National Accounts at a Glance 2011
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branch Capital
  branch 25. Non-financial assets held by households

Non-financial assets held by households reflect the assets owned by unincorporated household enterprises and dwellings owned by households, with the latter component forming by far the bulk of non-financial assets held by households. They form an important part of overall wealth and can provide an important additional source of revenue; either through their sale or refinancing, or as income via rentals of residential property for example. Estimates of non-financial assets held by households also play an important role in economic analyses, such as studies of asset bubbles, and analyses of living standards.


Non-financial assets held by households include in theory both produced and non-produced non-financial assets and therefore include: Dwellings and other buildings and structures and land improvements; Machinery and equipment including livestock; and even intellectual property products, such as software and literary originals, and non-produced assets such as land and taxi-licenses. In practice dwellings form by far the most significant component.

Except for dwellings, only those assets owned by household unincorporated enterprises, and used in production, are included as non-financial assets. For example a car used by a household purely for household transport is not a non-financial asset whereas a car used by a self-employed taxi driver is.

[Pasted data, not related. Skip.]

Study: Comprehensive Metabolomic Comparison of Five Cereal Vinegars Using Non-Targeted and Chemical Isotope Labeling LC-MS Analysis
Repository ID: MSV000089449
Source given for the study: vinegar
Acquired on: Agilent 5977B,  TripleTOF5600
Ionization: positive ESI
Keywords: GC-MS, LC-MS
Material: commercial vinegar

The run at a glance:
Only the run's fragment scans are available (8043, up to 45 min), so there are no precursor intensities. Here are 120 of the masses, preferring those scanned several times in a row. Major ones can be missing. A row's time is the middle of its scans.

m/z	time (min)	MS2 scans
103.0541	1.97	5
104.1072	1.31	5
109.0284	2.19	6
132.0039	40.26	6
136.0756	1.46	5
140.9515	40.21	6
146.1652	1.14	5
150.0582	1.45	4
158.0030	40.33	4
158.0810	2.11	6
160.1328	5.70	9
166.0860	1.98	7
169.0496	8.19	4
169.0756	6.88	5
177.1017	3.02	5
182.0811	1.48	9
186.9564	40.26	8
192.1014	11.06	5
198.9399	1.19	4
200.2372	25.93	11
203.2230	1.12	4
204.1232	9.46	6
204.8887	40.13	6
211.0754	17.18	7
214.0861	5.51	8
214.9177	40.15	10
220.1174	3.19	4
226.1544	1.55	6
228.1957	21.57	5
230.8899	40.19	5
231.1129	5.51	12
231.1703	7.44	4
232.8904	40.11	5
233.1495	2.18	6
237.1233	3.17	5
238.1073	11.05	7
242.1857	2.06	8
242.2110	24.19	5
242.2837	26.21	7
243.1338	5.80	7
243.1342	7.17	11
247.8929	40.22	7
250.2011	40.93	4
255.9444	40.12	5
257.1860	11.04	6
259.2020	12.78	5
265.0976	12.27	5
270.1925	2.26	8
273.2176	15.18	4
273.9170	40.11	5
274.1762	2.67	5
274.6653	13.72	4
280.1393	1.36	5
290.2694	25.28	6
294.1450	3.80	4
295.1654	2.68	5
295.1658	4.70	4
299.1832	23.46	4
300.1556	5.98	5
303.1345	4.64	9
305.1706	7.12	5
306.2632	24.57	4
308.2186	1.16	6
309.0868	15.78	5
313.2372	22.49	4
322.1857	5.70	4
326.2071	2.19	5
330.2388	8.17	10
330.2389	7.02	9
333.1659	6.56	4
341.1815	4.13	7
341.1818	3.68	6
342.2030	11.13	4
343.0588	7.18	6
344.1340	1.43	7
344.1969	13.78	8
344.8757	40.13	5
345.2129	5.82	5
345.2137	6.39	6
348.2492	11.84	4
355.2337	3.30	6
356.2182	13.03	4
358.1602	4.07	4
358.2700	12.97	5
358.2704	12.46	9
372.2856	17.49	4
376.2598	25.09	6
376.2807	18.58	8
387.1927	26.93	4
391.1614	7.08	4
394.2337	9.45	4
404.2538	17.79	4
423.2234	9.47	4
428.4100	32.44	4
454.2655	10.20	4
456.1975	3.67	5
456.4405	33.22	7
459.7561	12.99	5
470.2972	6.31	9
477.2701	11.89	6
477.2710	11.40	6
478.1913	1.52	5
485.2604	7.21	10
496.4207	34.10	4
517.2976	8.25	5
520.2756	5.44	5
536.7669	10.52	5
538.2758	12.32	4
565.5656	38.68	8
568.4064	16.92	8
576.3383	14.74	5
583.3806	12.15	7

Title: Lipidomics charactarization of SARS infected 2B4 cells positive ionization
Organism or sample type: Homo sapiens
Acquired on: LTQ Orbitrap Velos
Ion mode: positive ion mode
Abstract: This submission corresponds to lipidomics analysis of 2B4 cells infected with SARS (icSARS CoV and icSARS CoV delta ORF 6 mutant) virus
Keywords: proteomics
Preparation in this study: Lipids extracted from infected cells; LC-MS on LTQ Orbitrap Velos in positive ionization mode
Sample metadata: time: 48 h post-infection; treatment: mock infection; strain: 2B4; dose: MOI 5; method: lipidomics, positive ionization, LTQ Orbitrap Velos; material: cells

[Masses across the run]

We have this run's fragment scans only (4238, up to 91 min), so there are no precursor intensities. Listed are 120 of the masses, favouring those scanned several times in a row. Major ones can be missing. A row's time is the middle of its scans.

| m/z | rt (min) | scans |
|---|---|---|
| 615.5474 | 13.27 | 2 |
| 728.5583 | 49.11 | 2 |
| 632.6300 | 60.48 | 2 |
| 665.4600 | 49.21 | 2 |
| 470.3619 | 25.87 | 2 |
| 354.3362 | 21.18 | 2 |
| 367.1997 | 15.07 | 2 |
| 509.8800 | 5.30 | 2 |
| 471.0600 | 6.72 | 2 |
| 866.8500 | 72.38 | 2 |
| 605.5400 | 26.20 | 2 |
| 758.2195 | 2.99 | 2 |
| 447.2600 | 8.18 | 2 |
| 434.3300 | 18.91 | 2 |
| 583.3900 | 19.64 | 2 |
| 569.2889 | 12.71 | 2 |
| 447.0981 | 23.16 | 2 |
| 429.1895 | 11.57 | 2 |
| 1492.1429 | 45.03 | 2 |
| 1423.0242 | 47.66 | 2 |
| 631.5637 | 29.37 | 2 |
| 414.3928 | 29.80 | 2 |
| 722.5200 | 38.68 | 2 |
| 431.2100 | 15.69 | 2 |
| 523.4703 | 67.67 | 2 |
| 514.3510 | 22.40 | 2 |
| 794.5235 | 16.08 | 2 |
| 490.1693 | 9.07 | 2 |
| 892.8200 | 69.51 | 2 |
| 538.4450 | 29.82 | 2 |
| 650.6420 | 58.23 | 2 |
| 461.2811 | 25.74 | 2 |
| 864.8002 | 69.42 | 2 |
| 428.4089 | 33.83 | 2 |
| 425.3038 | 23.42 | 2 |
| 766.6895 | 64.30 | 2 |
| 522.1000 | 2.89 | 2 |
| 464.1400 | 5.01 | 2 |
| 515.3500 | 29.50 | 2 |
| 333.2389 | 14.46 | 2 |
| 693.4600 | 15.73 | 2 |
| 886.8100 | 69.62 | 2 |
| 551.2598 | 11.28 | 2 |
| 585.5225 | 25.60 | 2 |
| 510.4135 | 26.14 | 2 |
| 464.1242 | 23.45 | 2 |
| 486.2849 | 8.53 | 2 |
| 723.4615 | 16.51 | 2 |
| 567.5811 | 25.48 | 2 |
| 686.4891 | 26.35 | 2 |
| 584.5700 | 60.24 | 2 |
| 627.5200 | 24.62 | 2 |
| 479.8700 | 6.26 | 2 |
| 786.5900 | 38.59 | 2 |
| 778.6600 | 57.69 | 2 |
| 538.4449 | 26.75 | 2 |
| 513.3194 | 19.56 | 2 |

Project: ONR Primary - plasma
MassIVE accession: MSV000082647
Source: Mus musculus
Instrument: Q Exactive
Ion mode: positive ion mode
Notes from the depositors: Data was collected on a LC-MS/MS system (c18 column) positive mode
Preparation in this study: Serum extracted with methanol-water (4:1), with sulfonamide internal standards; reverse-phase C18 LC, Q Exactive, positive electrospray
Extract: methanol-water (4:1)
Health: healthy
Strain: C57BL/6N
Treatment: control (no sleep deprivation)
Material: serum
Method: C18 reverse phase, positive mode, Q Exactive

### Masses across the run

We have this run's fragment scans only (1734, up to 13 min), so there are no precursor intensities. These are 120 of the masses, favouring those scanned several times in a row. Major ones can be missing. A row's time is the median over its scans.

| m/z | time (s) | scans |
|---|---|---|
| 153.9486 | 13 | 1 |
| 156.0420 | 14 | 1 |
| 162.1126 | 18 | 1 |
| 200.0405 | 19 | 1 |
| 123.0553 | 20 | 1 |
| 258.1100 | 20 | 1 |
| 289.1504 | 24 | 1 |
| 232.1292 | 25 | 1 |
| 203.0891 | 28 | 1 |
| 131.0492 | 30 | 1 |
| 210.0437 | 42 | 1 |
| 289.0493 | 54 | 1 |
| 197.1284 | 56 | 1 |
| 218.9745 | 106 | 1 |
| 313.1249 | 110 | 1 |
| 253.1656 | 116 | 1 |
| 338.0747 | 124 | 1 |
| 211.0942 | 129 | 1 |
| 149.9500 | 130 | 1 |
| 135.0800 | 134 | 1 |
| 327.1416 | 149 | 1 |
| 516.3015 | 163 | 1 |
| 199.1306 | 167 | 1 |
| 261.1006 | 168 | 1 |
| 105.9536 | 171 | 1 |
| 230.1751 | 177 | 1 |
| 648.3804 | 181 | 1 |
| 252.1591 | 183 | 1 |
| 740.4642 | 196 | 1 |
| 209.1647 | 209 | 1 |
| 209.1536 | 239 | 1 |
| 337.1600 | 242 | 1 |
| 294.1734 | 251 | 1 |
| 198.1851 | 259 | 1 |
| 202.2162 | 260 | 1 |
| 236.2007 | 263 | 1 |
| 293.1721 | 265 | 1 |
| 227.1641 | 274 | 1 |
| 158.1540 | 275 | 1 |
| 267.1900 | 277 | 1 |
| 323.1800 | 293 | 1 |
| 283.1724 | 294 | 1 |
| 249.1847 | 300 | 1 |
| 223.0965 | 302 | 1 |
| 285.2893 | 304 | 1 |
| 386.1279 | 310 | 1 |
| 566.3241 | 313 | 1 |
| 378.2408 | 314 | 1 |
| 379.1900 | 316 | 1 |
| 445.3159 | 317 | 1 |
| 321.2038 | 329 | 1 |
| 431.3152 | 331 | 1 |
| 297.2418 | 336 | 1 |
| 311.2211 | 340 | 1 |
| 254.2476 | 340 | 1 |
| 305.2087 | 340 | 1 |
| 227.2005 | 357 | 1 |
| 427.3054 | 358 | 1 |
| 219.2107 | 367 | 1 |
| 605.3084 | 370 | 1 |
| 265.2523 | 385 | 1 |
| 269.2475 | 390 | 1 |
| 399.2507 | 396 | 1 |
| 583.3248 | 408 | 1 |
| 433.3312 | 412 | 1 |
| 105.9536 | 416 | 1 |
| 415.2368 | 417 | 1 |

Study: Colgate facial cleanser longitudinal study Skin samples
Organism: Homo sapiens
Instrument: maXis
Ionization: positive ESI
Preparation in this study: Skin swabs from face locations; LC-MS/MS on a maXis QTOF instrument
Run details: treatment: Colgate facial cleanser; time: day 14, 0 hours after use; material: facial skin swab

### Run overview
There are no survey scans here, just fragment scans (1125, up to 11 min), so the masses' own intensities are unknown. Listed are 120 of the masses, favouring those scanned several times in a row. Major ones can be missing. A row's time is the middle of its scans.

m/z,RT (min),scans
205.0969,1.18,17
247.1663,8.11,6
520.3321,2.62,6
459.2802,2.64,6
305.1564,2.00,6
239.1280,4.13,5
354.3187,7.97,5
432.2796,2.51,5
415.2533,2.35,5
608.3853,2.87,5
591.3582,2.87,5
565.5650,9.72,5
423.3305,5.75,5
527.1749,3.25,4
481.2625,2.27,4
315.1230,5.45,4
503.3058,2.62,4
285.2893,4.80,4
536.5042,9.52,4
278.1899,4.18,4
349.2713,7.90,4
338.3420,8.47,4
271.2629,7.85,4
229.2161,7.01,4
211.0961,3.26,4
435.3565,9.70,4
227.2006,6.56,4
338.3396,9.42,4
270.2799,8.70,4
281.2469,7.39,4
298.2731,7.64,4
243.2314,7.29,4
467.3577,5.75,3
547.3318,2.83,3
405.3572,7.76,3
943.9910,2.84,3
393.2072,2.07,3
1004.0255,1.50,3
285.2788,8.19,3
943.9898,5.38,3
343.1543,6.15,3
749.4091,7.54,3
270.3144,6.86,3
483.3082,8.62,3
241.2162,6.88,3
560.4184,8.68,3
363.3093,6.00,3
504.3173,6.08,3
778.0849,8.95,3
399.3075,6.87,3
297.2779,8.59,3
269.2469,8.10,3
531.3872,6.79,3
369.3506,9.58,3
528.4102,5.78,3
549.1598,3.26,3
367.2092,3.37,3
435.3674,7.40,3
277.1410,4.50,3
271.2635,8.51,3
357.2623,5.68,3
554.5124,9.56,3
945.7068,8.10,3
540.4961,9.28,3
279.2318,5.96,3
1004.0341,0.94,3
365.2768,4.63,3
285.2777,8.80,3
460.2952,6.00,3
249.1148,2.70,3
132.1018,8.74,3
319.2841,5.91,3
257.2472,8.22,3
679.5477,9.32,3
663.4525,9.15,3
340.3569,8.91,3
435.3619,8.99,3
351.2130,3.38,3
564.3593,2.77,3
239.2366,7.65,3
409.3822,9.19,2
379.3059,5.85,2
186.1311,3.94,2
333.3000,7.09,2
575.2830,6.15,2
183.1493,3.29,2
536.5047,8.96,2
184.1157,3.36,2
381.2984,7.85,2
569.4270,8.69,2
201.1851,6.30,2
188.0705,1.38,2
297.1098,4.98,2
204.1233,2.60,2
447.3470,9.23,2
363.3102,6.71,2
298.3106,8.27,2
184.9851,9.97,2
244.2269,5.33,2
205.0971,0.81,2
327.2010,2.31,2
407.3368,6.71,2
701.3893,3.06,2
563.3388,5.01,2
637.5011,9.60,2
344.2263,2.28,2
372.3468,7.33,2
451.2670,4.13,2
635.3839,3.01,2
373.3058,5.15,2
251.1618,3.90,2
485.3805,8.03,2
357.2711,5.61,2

Non-financial assets are valued in the balance sheets at the market prices of the time of the balance sheet, and are recorded net of depreciation.



Information on non-financial assets held by households typically relies on household based surveys and so the quality of such information, except for that pertaining to dwellings and land, is generally of lower quality than it is for similar information collected on incorporated businesses.

Moreover, in practice, countries use a variety of methods to differentiate between the value of dwellings and the land on which the dwellings sit, meaning that comparisons of these subcomponents across countries are challenging. Some countries, for example the United Kingdom, include the value of land under dwellings within the figures for dwellings. This matters not only for international comparability, and indeed temporal comparisons, but also because dwellings, as produced assets depreciate whereas (most) land, as a non-produced asset, does not. A particular challenge arises from capturing quality change and quality differences in the housing stock and valuing it accordingly.

The caveats above, pertaining to the distinction between land and dwellings, mean that users should be particularly careful in using the figures on the right in making international comparisons. The OECD Statistics Directorate will be working with national statistics institutes so that future versions of this publication reflect a greater degree of international comparability.

Data are net assets for all countries except for Slovak Republic and Poland (gross assets).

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25.1. Non-financial assets of households per capita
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